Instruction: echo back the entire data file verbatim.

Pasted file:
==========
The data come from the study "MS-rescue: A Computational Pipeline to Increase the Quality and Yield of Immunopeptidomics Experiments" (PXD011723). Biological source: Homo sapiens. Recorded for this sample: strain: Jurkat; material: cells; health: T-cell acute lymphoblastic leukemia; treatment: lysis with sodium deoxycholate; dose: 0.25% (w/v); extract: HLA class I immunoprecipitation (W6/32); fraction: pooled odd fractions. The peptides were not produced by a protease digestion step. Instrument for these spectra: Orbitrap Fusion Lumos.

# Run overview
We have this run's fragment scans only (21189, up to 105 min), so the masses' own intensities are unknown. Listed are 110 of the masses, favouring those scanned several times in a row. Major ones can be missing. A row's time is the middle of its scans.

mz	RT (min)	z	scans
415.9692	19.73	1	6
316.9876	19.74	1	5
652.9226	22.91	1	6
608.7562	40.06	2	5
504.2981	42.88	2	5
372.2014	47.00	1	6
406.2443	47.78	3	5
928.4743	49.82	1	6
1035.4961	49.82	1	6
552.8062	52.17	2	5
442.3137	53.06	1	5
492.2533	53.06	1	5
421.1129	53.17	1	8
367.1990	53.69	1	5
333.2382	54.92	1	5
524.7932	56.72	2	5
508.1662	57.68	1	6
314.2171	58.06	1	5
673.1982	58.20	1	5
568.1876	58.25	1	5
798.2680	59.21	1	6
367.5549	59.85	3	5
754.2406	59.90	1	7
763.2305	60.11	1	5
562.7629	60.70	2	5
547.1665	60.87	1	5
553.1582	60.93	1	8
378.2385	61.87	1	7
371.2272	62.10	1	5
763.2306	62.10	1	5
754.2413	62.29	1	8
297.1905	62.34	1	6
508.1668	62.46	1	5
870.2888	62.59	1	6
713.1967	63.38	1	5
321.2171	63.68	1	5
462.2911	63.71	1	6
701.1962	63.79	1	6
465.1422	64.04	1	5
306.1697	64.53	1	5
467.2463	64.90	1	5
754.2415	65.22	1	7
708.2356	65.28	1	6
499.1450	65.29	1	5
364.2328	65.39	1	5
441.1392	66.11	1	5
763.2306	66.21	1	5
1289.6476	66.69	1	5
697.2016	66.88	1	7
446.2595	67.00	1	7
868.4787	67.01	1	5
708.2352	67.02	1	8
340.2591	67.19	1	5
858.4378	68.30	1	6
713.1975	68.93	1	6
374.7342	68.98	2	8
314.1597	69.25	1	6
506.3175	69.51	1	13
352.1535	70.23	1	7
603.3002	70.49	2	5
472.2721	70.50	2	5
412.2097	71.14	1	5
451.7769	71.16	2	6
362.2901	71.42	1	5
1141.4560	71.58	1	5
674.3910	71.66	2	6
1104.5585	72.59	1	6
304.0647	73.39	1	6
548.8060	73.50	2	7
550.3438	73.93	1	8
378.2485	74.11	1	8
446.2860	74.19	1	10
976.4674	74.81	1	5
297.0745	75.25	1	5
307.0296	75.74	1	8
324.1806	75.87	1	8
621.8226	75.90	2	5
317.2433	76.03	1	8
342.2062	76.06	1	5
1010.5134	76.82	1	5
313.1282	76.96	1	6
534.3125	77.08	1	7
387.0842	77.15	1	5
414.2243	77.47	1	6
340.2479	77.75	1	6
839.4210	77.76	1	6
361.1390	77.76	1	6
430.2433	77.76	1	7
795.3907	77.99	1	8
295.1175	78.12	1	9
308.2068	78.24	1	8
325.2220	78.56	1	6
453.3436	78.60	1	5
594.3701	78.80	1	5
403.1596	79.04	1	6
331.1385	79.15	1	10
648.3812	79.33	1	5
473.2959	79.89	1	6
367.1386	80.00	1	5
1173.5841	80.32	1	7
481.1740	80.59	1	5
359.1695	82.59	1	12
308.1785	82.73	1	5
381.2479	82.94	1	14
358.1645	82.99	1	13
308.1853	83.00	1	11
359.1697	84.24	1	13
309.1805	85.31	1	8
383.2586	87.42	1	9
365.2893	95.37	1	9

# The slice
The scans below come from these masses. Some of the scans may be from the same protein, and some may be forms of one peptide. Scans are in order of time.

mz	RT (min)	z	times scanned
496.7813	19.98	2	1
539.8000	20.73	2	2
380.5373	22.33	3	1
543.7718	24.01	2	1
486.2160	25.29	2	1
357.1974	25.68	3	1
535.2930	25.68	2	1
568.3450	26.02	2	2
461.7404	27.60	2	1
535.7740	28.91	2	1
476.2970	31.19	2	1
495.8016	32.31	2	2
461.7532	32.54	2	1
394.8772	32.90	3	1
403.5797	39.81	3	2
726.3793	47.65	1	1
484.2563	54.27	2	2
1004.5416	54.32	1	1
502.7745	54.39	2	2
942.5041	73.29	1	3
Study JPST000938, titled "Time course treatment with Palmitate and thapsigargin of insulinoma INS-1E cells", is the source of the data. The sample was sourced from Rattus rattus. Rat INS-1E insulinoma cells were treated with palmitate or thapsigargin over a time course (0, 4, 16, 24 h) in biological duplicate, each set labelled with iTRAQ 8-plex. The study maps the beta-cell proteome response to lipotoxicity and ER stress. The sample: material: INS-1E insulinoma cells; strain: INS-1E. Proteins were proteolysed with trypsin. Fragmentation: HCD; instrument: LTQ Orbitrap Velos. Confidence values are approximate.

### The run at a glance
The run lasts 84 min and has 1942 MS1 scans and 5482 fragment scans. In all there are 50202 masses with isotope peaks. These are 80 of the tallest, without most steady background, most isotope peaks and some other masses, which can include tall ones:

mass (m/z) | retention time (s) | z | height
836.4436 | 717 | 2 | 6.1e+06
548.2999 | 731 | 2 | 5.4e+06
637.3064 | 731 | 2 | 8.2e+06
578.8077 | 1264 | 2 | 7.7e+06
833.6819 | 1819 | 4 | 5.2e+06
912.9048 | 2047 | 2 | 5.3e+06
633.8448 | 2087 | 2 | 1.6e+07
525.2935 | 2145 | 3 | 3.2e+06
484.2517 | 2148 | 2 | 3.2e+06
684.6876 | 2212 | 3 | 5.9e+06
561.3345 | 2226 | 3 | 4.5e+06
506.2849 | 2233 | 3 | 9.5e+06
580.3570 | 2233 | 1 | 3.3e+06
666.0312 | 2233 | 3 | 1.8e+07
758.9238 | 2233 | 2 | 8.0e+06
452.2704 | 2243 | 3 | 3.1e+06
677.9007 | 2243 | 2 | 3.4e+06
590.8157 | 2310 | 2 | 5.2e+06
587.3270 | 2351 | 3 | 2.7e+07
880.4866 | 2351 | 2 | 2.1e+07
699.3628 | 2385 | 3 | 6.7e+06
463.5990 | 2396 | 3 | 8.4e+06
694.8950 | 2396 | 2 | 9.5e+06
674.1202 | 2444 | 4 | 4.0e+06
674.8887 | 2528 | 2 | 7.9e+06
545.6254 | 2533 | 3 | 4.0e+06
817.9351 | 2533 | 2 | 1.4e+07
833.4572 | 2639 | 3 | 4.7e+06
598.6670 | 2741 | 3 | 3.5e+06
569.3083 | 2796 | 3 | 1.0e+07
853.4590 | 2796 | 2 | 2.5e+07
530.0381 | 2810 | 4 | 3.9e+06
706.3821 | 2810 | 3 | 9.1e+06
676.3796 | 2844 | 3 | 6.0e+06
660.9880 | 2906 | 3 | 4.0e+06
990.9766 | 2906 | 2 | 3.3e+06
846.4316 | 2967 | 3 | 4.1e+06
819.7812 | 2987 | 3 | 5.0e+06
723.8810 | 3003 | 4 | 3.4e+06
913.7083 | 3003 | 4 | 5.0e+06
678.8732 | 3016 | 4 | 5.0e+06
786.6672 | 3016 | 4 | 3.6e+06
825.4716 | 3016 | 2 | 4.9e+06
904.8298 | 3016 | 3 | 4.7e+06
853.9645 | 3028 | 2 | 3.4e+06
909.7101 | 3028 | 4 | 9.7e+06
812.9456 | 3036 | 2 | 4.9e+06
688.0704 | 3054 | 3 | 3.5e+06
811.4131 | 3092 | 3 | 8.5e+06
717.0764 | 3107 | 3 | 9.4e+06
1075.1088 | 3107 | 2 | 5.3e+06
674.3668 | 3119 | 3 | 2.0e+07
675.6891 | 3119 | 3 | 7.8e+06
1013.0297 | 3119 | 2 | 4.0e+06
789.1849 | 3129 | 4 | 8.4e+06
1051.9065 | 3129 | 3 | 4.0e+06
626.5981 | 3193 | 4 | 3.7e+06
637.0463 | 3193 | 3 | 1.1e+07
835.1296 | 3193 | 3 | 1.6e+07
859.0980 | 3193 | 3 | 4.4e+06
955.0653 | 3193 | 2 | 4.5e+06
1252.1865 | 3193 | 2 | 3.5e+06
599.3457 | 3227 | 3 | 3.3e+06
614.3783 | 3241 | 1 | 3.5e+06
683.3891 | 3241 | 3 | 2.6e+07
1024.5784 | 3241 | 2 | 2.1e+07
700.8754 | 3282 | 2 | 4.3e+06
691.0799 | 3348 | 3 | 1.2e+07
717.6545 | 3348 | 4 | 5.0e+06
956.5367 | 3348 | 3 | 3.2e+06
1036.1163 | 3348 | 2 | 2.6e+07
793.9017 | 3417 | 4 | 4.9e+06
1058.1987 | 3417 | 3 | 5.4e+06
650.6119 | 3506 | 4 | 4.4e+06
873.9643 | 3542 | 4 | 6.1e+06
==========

The data come from the study "MS-rescue: A Computational Pipeline to Increase the Quality and Yield of Immunopeptidomics Experiments" (PXD011723). Biological source: Homo sapiens. Recorded for this sample: strain: Jurkat; material: cells; health: T-cell acute lymphoblastic leukemia; treatment: lysis with sodium deoxycholate; dose: 0.25% (w/v); extract: HLA class I immunoprecipitation (W6/32); fraction: pooled odd fractions. The peptides were not produced by a protease digestion step. Instrument for these spectra: Orbitrap Fusion Lumos.

# Run overview
We have this run's fragment scans only (21189, up to 105 min), so the masses' own intensities are unknown. Listed are 110 of the masses, favouring those scanned several times in a row. Major ones can be missing. A row's time is the middle of its scans.

mz	RT (min)	z	scans
415.9692	19.73	1	6
316.9876	19.74	1	5
652.9226	22.91	1	6
608.7562	40.06	2	5
504.2981	42.88	2	5
372.2014	47.00	1	6
406.2443	47.78	3	5
928.4743	49.82	1	6
1035.4961	49.82	1	6
552.8062	52.17	2	5
442.3137	53.06	1	5
492.2533	53.06	1	5
421.1129	53.17	1	8
367.1990	53.69	1	5
333.2382	54.92	1	5
524.7932	56.72	2	5
508.1662	57.68	1	6
314.2171	58.06	1	5
673.1982	58.20	1	5
568.1876	58.25	1	5
798.2680	59.21	1	6
367.5549	59.85	3	5
754.2406	59.90	1	7
763.2305	60.11	1	5
562.7629	60.70	2	5
547.1665	60.87	1	5
553.1582	60.93	1	8
378.2385	61.87	1	7
371.2272	62.10	1	5
763.2306	62.10	1	5
754.2413	62.29	1	8
297.1905	62.34	1	6
508.1668	62.46	1	5
870.2888	62.59	1	6
713.1967	63.38	1	5
321.2171	63.68	1	5
462.2911	63.71	1	6
701.1962	63.79	1	6
465.1422	64.04	1	5
306.1697	64.53	1	5
467.2463	64.90	1	5
754.2415	65.22	1	7
708.2356	65.28	1	6
499.1450	65.29	1	5
364.2328	65.39	1	5
441.1392	66.11	1	5
763.2306	66.21	1	5
1289.6476	66.69	1	5
697.2016	66.88	1	7
446.2595	67.00	1	7
868.4787	67.01	1	5
708.2352	67.02	1	8
340.2591	67.19	1	5
858.4378	68.30	1	6
713.1975	68.93	1	6
374.7342	68.98	2	8
314.1597	69.25	1	6
506.3175	69.51	1	13
352.1535	70.23	1	7
603.3002	70.49	2	5
472.2721	70.50	2	5
412.2097	71.14	1	5
451.7769	71.16	2	6
362.2901	71.42	1	5
1141.4560	71.58	1	5
674.3910	71.66	2	6
1104.5585	72.59	1	6
304.0647	73.39	1	6
548.8060	73.50	2	7
550.3438	73.93	1	8
378.2485	74.11	1	8
446.2860	74.19	1	10
976.4674	74.81	1	5
297.0745	75.25	1	5
307.0296	75.74	1	8
324.1806	75.87	1	8
621.8226	75.90	2	5
317.2433	76.03	1	8
342.2062	76.06	1	5
1010.5134	76.82	1	5
313.1282	76.96	1	6
534.3125	77.08	1	7
387.0842	77.15	1	5
414.2243	77.47	1	6
340.2479	77.75	1	6
839.4210	77.76	1	6
361.1390	77.76	1	6
430.2433	77.76	1	7
795.3907	77.99	1	8
295.1175	78.12	1	9
308.2068	78.24	1	8
325.2220	78.56	1	6
453.3436	78.60	1	5
594.3701	78.80	1	5
403.1596	79.04	1	6
331.1385	79.15	1	10
648.3812	79.33	1	5
473.2959	79.89	1	6
367.1386	80.00	1	5
1173.5841	80.32	1	7
481.1740	80.59	1	5
359.1695	82.59	1	12
308.1785	82.73	1	5
381.2479	82.94	1	14
358.1645	82.99	1	13
308.1853	83.00	1	11
359.1697	84.24	1	13
309.1805	85.31	1	8
383.2586	87.42	1	9
365.2893	95.37	1	9

# The slice
The scans below come from these masses. Some of the scans may be from the same protein, and some may be forms of one peptide. Scans are in order of time.

mz	RT (min)	z	times scanned
496.7813	19.98	2	1
539.8000	20.73	2	2
380.5373	22.33	3	1
543.7718	24.01	2	1
486.2160	25.29	2	1
357.1974	25.68	3	1
535.2930	25.68	2	1
568.3450	26.02	2	2
461.7404	27.60	2	1
535.7740	28.91	2	1
476.2970	31.19	2	1
495.8016	32.31	2	2
461.7532	32.54	2	1
394.8772	32.90	3	1
403.5797	39.81	3	2
726.3793	47.65	1	1
484.2563	54.27	2	2
1004.5416	54.32	1	1
502.7745	54.39	2	2
942.5041	73.29	1	3
Study JPST000938, titled "Time course treatment with Palmitate and thapsigargin of insulinoma INS-1E cells", is the source of the data. The sample was sourced from Rattus rattus. Rat INS-1E insulinoma cells were treated with palmitate or thapsigargin over a time course (0, 4, 16, 24 h) in biological duplicate, each set labelled with iTRAQ 8-plex. The study maps the beta-cell proteome response to lipotoxicity and ER stress. The sample: material: INS-1E insulinoma cells; strain: INS-1E. Proteins were proteolysed with trypsin. Fragmentation: HCD; instrument: LTQ Orbitrap Velos. Confidence values are approximate.

### The run at a glance
The run lasts 84 min and has 1942 MS1 scans and 5482 fragment scans. In all there are 50202 masses with isotope peaks. These are 80 of the tallest, without most steady background, most isotope peaks and some other masses, which can include tall ones:

mass (m/z) | retention time (s) | z | height
836.4436 | 717 | 2 | 6.1e+06
548.2999 | 731 | 2 | 5.4e+06
637.3064 | 731 | 2 | 8.2e+06
578.8077 | 1264 | 2 | 7.7e+06
833.6819 | 1819 | 4 | 5.2e+06
912.9048 | 2047 | 2 | 5.3e+06
633.8448 | 2087 | 2 | 1.6e+07
525.2935 | 2145 | 3 | 3.2e+06
484.2517 | 2148 | 2 | 3.2e+06
684.6876 | 2212 | 3 | 5.9e+06
561.3345 | 2226 | 3 | 4.5e+06
506.2849 | 2233 | 3 | 9.5e+06
580.3570 | 2233 | 1 | 3.3e+06
666.0312 | 2233 | 3 | 1.8e+07
758.9238 | 2233 | 2 | 8.0e+06
452.2704 | 2243 | 3 | 3.1e+06
677.9007 | 2243 | 2 | 3.4e+06
590.8157 | 2310 | 2 | 5.2e+06
587.3270 | 2351 | 3 | 2.7e+07
880.4866 | 2351 | 2 | 2.1e+07
699.3628 | 2385 | 3 | 6.7e+06
463.5990 | 2396 | 3 | 8.4e+06
694.8950 | 2396 | 2 | 9.5e+06
674.1202 | 2444 | 4 | 4.0e+06
674.8887 | 2528 | 2 | 7.9e+06
545.6254 | 2533 | 3 | 4.0e+06
817.9351 | 2533 | 2 | 1.4e+07
833.4572 | 2639 | 3 | 4.7e+06
598.6670 | 2741 | 3 | 3.5e+06
569.3083 | 2796 | 3 | 1.0e+07
853.4590 | 2796 | 2 | 2.5e+07
530.0381 | 2810 | 4 | 3.9e+06
706.3821 | 2810 | 3 | 9.1e+06
676.3796 | 2844 | 3 | 6.0e+06
660.9880 | 2906 | 3 | 4.0e+06
990.9766 | 2906 | 2 | 3.3e+06
846.4316 | 2967 | 3 | 4.1e+06
819.7812 | 2987 | 3 | 5.0e+06
723.8810 | 3003 | 4 | 3.4e+06
913.7083 | 3003 | 4 | 5.0e+06
678.8732 | 3016 | 4 | 5.0e+06
786.6672 | 3016 | 4 | 3.6e+06
825.4716 | 3016 | 2 | 4.9e+06
904.8298 | 3016 | 3 | 4.7e+06
853.9645 | 3028 | 2 | 3.4e+06
909.7101 | 3028 | 4 | 9.7e+06
812.9456 | 3036 | 2 | 4.9e+06
688.0704 | 3054 | 3 | 3.5e+06
811.4131 | 3092 | 3 | 8.5e+06
717.0764 | 3107 | 3 | 9.4e+06
1075.1088 | 3107 | 2 | 5.3e+06
674.3668 | 3119 | 3 | 2.0e+07
675.6891 | 3119 | 3 | 7.8e+06
1013.0297 | 3119 | 2 | 4.0e+06
789.1849 | 3129 | 4 | 8.4e+06
1051.9065 | 3129 | 3 | 4.0e+06
626.5981 | 3193 | 4 | 3.7e+06
637.0463 | 3193 | 3 | 1.1e+07
835.1296 | 3193 | 3 | 1.6e+07
859.0980 | 3193 | 3 | 4.4e+06
955.0653 | 3193 | 2 | 4.5e+06
1252.1865 | 3193 | 2 | 3.5e+06
599.3457 | 3227 | 3 | 3.3e+06
614.3783 | 3241 | 1 | 3.5e+06
683.3891 | 3241 | 3 | 2.6e+07
1024.5784 | 3241 | 2 | 2.1e+07
700.8754 | 3282 | 2 | 4.3e+06
691.0799 | 3348 | 3 | 1.2e+07
717.6545 | 3348 | 4 | 5.0e+06
956.5367 | 3348 | 3 | 3.2e+06
1036.1163 | 3348 | 2 | 2.6e+07
793.9017 | 3417 | 4 | 4.9e+06
1058.1987 | 3417 | 3 | 5.4e+06
650.6119 | 3506 | 4 | 4.4e+06
873.9643 | 3542 | 4 | 6.1e+06